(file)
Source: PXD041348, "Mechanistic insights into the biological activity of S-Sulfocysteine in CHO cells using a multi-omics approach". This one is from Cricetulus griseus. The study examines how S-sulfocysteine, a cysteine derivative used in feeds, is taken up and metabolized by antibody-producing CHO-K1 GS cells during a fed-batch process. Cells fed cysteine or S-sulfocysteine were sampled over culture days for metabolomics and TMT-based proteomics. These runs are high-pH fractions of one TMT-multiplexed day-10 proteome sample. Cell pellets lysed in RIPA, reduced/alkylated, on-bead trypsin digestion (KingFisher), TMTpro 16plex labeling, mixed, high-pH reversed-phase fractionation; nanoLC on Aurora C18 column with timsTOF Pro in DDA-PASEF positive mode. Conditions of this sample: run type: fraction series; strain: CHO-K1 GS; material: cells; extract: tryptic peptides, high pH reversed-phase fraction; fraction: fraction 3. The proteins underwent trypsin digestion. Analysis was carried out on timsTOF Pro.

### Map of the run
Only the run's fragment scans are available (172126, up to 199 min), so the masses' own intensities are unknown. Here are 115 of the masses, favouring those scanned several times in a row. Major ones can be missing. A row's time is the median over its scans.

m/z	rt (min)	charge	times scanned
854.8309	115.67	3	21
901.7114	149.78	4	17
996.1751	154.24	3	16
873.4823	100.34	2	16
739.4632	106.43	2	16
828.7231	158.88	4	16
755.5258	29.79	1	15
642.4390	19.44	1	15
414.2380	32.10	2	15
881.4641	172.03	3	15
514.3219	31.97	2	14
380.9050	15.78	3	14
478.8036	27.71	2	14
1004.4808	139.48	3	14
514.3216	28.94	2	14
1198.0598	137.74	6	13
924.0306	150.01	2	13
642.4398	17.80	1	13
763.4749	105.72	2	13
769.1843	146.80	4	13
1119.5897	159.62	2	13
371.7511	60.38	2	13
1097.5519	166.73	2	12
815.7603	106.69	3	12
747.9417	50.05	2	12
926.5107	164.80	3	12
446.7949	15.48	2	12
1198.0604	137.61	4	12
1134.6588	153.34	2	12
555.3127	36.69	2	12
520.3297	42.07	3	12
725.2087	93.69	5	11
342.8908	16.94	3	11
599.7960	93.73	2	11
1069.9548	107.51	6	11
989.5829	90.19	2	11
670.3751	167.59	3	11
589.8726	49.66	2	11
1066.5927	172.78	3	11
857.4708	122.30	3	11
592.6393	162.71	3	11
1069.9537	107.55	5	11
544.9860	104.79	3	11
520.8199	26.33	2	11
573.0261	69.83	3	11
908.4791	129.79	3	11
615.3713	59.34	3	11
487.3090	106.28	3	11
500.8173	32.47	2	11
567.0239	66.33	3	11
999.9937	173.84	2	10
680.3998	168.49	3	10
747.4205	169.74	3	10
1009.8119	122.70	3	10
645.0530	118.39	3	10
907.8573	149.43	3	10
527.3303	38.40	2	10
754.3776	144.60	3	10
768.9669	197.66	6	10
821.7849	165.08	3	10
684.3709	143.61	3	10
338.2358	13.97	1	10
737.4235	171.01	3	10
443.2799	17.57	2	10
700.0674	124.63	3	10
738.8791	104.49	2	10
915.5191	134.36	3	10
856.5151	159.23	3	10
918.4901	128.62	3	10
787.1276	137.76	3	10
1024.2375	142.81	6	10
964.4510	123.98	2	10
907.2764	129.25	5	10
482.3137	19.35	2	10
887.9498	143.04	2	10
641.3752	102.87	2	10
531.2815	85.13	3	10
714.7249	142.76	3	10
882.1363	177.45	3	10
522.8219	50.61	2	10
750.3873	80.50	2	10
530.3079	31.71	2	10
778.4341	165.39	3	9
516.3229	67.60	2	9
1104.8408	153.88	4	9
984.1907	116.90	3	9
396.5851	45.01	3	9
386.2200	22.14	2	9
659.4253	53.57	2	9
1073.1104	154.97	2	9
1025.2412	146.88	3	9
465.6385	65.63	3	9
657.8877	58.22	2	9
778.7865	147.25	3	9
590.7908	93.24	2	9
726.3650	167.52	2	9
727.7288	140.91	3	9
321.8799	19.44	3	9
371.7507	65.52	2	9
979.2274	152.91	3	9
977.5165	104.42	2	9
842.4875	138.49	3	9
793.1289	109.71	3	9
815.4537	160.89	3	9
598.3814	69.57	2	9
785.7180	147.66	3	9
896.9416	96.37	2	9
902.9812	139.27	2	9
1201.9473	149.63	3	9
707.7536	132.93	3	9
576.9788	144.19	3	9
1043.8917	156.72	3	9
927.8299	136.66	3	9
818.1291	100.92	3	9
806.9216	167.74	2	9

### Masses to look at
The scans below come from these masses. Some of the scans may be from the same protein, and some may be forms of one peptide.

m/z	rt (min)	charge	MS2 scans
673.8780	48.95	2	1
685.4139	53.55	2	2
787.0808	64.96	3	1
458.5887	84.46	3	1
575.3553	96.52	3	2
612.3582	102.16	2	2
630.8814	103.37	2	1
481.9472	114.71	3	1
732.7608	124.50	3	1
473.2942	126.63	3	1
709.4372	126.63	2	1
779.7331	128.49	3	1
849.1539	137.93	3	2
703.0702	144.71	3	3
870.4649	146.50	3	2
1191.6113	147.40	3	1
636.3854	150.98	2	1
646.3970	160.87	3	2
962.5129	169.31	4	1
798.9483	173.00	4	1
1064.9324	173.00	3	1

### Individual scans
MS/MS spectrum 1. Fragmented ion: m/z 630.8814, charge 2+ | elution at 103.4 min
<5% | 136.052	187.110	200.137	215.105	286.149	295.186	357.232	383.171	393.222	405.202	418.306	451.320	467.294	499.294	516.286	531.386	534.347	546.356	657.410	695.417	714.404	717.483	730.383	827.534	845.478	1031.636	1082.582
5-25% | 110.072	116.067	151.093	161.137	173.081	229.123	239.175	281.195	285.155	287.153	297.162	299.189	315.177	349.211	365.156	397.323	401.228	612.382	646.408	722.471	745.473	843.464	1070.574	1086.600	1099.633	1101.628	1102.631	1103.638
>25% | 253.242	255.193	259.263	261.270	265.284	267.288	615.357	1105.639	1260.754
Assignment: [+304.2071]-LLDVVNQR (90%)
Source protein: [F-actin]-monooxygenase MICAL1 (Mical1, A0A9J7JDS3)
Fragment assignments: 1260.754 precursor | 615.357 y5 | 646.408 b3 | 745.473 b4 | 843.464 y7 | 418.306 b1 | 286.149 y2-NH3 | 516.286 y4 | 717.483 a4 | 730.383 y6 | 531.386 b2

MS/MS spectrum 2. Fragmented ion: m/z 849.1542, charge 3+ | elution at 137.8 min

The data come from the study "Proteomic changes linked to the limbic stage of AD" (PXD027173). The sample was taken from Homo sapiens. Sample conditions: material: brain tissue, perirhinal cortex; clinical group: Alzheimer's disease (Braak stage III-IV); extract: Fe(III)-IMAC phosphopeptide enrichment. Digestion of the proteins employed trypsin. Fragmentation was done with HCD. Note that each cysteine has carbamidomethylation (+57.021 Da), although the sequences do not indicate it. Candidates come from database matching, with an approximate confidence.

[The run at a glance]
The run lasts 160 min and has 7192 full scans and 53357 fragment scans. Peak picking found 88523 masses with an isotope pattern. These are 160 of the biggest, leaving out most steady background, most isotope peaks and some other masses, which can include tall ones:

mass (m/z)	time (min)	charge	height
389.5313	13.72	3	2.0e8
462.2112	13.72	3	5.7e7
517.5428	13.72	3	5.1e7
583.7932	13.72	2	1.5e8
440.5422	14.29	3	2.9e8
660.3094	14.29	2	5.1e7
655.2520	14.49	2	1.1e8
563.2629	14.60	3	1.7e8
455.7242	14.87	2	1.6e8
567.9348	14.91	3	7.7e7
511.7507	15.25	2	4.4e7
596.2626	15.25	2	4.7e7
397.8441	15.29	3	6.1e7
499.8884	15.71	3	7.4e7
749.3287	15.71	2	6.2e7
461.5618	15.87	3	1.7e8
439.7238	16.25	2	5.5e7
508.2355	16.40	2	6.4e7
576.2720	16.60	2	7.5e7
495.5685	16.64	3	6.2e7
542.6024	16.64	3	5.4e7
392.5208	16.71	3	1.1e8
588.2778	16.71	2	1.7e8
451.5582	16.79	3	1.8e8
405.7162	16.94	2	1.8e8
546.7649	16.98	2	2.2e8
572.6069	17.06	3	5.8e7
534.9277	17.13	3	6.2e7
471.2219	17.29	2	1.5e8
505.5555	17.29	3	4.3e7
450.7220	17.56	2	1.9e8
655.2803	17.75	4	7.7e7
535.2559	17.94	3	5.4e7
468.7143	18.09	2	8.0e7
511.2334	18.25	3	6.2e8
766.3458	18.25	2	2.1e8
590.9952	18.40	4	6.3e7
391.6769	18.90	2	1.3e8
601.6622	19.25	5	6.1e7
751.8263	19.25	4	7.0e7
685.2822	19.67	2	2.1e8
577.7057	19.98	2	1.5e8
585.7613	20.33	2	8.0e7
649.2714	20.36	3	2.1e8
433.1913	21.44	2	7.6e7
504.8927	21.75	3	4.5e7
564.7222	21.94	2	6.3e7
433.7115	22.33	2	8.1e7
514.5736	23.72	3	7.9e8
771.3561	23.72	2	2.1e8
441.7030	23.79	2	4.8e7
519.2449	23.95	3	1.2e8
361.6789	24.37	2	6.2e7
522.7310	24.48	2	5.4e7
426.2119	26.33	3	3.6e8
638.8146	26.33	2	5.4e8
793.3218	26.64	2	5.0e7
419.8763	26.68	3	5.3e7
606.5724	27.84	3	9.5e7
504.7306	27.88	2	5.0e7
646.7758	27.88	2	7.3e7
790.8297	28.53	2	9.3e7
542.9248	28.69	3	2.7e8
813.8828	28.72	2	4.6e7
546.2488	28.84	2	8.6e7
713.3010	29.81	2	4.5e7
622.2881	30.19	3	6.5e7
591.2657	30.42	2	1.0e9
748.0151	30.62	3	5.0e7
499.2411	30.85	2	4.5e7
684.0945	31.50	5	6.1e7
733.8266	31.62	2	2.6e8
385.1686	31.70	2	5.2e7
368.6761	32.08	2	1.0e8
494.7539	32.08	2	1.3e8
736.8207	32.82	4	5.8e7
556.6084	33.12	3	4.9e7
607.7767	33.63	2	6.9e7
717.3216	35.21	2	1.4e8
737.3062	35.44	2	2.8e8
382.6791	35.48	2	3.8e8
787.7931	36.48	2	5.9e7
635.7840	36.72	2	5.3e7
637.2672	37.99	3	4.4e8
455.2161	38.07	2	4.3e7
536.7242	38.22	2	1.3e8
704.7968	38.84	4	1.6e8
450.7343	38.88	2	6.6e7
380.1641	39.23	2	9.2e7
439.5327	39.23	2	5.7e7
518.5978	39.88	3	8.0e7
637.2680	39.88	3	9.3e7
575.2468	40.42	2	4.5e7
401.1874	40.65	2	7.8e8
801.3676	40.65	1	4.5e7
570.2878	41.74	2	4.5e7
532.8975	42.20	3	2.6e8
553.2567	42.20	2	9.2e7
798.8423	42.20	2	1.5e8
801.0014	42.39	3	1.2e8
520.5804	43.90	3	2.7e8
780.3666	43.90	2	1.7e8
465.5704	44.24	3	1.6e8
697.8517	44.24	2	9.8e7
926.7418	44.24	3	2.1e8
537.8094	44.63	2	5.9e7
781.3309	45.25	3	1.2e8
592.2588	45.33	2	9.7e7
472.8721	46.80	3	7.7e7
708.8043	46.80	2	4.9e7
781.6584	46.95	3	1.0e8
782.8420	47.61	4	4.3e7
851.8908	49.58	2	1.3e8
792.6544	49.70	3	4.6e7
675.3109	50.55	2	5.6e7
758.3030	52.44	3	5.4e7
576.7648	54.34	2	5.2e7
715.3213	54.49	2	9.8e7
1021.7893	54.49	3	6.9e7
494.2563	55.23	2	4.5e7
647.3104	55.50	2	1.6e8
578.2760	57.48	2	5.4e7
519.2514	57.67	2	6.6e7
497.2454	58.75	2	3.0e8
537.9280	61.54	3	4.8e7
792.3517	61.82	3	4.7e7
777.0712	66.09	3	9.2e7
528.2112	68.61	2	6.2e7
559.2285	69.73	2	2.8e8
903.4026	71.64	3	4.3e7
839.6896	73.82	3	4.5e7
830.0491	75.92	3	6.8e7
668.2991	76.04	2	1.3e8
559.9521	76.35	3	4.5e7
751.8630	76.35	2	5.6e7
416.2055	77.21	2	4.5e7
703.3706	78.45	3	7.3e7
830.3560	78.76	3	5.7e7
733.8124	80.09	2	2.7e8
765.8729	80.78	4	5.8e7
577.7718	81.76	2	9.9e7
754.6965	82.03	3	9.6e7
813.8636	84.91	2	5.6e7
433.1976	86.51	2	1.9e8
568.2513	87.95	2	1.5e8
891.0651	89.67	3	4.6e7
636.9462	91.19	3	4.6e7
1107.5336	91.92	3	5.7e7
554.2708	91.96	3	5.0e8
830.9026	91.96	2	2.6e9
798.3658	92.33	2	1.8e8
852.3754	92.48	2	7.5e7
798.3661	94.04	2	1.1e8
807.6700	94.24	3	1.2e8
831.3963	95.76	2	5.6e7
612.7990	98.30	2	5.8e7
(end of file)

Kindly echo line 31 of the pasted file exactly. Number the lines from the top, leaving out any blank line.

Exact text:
446.7949	15.48	2	12